Dr. Henry Buchwald receives the 2019 ACS Jacobson Innovation Award

Slide 1

Dr. Buchwald (right) with Dr. Maier.

Slide 2

Dr. Buchwald and his wife Emilie in front of the ornamental doors of the Murphy Memorial Auditorium.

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Dr. and Mrs. Buchwald with Dean Sorensen, MD, FACS (right), and his wife, Sheila Sorensen (left), a nurse and former patient of Dr. Buchwald. Ms. Sorenson spoke at the event, relating that she was a ticking time bomb for a heart attack when Dr. Buchwald saved her life. The Sorensons flew from their home in Boise, ID, to Minnesota, where Dr. Buchwald at the time was the only one who would and could perform the procedure.

Slide 4

Dr. Buchwald with Walter Pories, MD, FACS—his long-time colleague and friend, and a former Second Vice-President of the College.

The American College of Surgeons (ACS) presented the 2019 Jacobson Innovation Award to Henry Buchwald, MD, PhD, FACS, FRCSEng(Hon), at a June 7 dinner held in his honor in Chicago, IL. ACS President Ronald V. Maier, MD, FACS, FRCSEd(Hon), FCSHK(Hon), FCCS(Hon), presented the award to Dr. Buchwald for his pioneering work and innovative research in metabolic and bariatric surgery.

The Jacobson Innovation Award honors living surgeons who have been innovators of a new development or technique in any field of surgery and is made possible through a gift from Julius H. Jacobson II, MD, FACS, and his wife Joan. Dr. Jacobson is a general vascular surgeon known for his trailblazing work in the development of microsurgery.

Dr. Buchwald was honored with this international surgical award for his lifelong dedication to the field of metabolic and bariatric surgery, formerly considered a fringe field for obese patients and excluded from mainstream academic surgical practice. Dr. Buchwald helped transform bariatric surgery into a legitimate field of study and application, and today, bariatric surgery is performed in almost every academic medical center and community hospital in the U.S.

Notable accomplishments

While he was a laboratory resident early in his career, Dr. Buchwald discovered that the ileum is the primary site for the absorption of cholesterol and bile acids. Resultantly, he developed the Buchwald Procedure: the partial ileal bypass (PIB) operation, which bypasses part of the ileum to lower cholesterol levels. The PIB procedure was one of the first surgical techniques to treat a metabolic disease and remains the most potent therapy to lower plasma cholesterol levels.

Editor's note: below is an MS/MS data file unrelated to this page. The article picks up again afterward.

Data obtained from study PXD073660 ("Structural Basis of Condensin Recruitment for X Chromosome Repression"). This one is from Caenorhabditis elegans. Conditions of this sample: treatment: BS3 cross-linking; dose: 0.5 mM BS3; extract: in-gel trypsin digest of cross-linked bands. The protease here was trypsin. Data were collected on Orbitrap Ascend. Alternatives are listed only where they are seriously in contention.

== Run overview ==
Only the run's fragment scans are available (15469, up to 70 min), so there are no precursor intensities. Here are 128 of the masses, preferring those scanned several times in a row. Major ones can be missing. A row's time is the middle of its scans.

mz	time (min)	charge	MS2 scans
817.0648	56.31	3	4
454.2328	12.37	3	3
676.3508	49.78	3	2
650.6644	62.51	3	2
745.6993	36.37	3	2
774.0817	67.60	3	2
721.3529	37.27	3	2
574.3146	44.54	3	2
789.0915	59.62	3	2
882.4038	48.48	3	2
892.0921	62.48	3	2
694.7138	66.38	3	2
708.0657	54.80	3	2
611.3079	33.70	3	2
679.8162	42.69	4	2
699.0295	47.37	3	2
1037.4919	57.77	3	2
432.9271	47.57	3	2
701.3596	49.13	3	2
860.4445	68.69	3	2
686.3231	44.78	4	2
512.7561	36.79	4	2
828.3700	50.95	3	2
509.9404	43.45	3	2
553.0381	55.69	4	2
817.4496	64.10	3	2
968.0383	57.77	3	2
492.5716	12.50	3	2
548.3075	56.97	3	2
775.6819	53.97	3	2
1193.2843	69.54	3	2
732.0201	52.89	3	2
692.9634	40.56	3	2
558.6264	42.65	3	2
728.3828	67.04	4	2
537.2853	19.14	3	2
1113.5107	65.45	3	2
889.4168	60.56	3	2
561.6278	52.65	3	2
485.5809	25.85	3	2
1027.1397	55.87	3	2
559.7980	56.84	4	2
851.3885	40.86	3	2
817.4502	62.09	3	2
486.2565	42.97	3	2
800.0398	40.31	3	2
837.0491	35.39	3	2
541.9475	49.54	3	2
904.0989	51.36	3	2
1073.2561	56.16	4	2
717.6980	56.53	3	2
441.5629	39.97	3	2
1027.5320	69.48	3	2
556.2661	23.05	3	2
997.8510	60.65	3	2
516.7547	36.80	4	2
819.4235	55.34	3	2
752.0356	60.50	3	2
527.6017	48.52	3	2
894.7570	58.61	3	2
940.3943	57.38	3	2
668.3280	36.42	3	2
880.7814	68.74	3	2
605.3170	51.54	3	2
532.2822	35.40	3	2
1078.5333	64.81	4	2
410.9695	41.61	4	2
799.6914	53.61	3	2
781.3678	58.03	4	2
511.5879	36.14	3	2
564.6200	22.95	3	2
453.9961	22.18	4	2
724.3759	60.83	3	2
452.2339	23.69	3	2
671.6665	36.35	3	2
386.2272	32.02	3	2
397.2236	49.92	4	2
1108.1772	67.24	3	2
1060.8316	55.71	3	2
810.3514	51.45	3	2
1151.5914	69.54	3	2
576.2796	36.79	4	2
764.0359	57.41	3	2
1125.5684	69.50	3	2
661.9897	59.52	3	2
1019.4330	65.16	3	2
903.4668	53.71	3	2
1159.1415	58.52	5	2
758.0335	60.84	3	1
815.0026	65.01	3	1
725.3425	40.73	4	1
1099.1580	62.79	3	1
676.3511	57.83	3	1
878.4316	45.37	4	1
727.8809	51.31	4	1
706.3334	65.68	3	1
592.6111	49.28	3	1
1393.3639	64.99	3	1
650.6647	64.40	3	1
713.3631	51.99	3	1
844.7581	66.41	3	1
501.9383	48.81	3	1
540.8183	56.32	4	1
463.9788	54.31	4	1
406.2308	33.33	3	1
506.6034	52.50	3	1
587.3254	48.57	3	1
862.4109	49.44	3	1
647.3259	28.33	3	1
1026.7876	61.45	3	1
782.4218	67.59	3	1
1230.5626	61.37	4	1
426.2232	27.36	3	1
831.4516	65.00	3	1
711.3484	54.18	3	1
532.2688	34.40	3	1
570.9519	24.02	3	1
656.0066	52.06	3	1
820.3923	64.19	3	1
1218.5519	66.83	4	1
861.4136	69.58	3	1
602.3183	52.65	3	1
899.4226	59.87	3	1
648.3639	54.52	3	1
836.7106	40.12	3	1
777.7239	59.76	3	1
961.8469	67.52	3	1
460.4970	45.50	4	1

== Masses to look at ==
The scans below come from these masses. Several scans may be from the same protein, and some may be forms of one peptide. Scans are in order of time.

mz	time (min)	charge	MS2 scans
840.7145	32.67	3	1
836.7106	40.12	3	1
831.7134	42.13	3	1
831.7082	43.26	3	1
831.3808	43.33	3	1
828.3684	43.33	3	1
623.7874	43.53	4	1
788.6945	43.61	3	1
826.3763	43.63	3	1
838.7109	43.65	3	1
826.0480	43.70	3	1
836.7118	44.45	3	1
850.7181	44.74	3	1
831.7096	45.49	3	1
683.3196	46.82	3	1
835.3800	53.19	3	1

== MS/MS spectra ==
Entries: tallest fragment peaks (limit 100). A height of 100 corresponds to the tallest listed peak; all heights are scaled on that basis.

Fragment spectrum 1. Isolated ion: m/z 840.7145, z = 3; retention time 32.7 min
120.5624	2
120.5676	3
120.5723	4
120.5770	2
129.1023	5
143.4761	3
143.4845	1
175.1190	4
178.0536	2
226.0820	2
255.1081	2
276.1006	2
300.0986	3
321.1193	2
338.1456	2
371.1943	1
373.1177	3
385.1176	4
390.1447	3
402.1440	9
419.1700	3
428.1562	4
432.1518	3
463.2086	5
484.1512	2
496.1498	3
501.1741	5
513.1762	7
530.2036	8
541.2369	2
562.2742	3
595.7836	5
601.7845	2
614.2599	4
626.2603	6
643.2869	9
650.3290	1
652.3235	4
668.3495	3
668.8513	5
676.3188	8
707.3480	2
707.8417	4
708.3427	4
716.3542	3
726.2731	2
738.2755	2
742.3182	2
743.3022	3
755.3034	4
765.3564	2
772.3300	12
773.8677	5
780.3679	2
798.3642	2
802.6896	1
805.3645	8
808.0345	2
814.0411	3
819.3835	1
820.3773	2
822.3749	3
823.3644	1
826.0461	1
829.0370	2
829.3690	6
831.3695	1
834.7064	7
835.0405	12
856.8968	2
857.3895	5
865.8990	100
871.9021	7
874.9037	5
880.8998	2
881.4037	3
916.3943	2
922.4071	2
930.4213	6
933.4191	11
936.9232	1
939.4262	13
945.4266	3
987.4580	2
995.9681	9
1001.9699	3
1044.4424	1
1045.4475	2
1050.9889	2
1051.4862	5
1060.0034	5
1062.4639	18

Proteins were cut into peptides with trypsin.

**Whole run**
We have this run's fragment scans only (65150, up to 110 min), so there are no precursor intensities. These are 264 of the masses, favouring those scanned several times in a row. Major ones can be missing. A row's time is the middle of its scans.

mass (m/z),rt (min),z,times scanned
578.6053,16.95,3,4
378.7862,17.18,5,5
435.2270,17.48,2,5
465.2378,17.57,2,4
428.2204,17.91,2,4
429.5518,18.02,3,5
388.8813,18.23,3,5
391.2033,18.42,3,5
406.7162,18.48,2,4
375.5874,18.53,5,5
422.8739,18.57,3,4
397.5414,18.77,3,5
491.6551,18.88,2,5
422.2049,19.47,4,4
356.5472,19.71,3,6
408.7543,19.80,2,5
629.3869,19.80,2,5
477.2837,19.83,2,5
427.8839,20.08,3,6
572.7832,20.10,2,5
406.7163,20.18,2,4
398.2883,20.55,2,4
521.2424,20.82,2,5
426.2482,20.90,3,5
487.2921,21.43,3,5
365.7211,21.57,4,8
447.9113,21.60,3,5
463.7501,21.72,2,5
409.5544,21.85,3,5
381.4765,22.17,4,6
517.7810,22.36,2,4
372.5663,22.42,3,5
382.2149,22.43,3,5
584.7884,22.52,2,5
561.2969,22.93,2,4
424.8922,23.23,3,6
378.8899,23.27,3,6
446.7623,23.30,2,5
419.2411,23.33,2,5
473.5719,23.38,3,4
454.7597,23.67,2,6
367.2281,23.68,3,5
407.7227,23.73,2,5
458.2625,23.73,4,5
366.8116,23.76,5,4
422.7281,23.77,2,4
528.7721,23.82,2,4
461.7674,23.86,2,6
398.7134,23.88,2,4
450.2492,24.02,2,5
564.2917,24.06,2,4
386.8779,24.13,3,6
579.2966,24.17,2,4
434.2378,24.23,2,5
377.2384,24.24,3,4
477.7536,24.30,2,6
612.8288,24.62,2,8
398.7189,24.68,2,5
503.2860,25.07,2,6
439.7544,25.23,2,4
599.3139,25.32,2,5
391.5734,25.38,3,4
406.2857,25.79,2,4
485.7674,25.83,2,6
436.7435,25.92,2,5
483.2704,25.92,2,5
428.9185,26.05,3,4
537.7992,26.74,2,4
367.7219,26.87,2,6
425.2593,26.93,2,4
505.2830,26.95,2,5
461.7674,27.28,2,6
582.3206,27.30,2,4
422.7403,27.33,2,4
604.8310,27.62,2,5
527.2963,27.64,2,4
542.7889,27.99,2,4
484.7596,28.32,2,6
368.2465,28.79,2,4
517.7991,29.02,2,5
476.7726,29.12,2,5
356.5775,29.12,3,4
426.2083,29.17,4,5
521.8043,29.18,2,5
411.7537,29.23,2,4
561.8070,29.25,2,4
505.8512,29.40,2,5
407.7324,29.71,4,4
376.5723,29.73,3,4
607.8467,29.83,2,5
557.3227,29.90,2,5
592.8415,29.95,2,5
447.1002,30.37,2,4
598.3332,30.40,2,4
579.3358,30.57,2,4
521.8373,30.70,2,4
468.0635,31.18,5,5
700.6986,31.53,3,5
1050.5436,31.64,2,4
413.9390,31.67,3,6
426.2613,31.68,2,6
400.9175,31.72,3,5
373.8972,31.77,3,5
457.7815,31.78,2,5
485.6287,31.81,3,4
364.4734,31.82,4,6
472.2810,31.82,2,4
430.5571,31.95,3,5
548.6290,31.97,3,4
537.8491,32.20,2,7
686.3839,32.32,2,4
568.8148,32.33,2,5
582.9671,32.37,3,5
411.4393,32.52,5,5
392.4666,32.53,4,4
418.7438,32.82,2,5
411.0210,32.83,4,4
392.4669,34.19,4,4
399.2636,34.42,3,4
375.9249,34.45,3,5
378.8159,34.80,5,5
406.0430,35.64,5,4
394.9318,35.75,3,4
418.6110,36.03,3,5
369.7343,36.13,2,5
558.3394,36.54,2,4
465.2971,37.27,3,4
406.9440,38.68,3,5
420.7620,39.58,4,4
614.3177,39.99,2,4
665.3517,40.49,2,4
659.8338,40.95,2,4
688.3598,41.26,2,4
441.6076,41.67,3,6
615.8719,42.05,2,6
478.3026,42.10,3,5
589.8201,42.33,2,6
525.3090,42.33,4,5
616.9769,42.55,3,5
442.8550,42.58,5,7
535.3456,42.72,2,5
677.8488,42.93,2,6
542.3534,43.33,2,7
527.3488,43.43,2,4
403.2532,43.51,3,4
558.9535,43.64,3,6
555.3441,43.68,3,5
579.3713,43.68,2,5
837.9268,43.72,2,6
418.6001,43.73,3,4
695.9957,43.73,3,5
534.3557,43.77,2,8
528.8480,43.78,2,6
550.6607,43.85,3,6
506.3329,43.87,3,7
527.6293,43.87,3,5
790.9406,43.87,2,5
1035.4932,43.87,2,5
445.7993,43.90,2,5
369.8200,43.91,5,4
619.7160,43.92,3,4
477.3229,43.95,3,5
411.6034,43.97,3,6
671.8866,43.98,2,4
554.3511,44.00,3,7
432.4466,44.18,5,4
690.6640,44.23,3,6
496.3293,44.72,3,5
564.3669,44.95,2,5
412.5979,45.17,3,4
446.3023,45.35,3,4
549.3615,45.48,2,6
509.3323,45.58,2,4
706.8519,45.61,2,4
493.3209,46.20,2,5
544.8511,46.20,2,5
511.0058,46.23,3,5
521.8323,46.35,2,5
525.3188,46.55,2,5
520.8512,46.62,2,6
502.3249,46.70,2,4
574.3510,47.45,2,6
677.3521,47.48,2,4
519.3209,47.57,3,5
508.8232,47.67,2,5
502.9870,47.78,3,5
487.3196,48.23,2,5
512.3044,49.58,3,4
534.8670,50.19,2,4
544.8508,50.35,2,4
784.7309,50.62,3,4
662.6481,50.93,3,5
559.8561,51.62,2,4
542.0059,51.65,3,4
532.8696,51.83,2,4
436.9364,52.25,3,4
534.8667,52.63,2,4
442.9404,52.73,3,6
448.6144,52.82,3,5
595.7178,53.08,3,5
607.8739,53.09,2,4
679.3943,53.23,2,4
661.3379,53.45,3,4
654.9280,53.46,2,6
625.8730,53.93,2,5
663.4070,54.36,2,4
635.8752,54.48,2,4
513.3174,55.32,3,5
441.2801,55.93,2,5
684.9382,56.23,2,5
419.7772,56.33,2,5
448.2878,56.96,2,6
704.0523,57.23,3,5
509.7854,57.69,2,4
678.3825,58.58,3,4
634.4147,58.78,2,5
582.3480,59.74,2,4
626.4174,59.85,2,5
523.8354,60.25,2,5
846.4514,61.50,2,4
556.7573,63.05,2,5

Among Dr. Buchwald’s extensive research accomplishments is a landmark paper in circulation that led to the multi-institutional trial on the surgical management of hyperlipidemias: Program on the Surgical Control of the Hyperlipidemias, which received continuous funding from the National Institutes of Health (NIH) from 1973 to 1997. The trial proved the link between cholesterol and heart disease, demonstrating that lowering cholesterol can reduce heart disease and save lives.

Dr. Buchwald has received seven additional NIH grants to study a totally implantable infusion pump device. He founded a separate bioengineering laboratory to produce the first implantable infusion pump, a novel peritoneovenous shunt, one-way flow catheters, and other devices. He later patented the infusion pump for widespread use in insulin delivery, continuous delivery of chemotherapy, and further applications. He holds 20 patents and was inducted into the Minnesota Inventors Hall of Fame in 1988.

The 53rd annual Surgical Forum at the 2002 ACS Clinical Congress was dedicated to Dr. Buchwald as “a true surgeon scientist who, through creativity and perseverance, has made seminal contributions to science and society” and who has mentored more than 65 surgical residents and trainees. He has received numerous awards and honors, including a tribute in the U.S. Senate Congressional Record in 1991. He has been elected to five presidencies of national and international professional societies.

View a list of all Jacobson Innovation Award Recipients on the ACS website.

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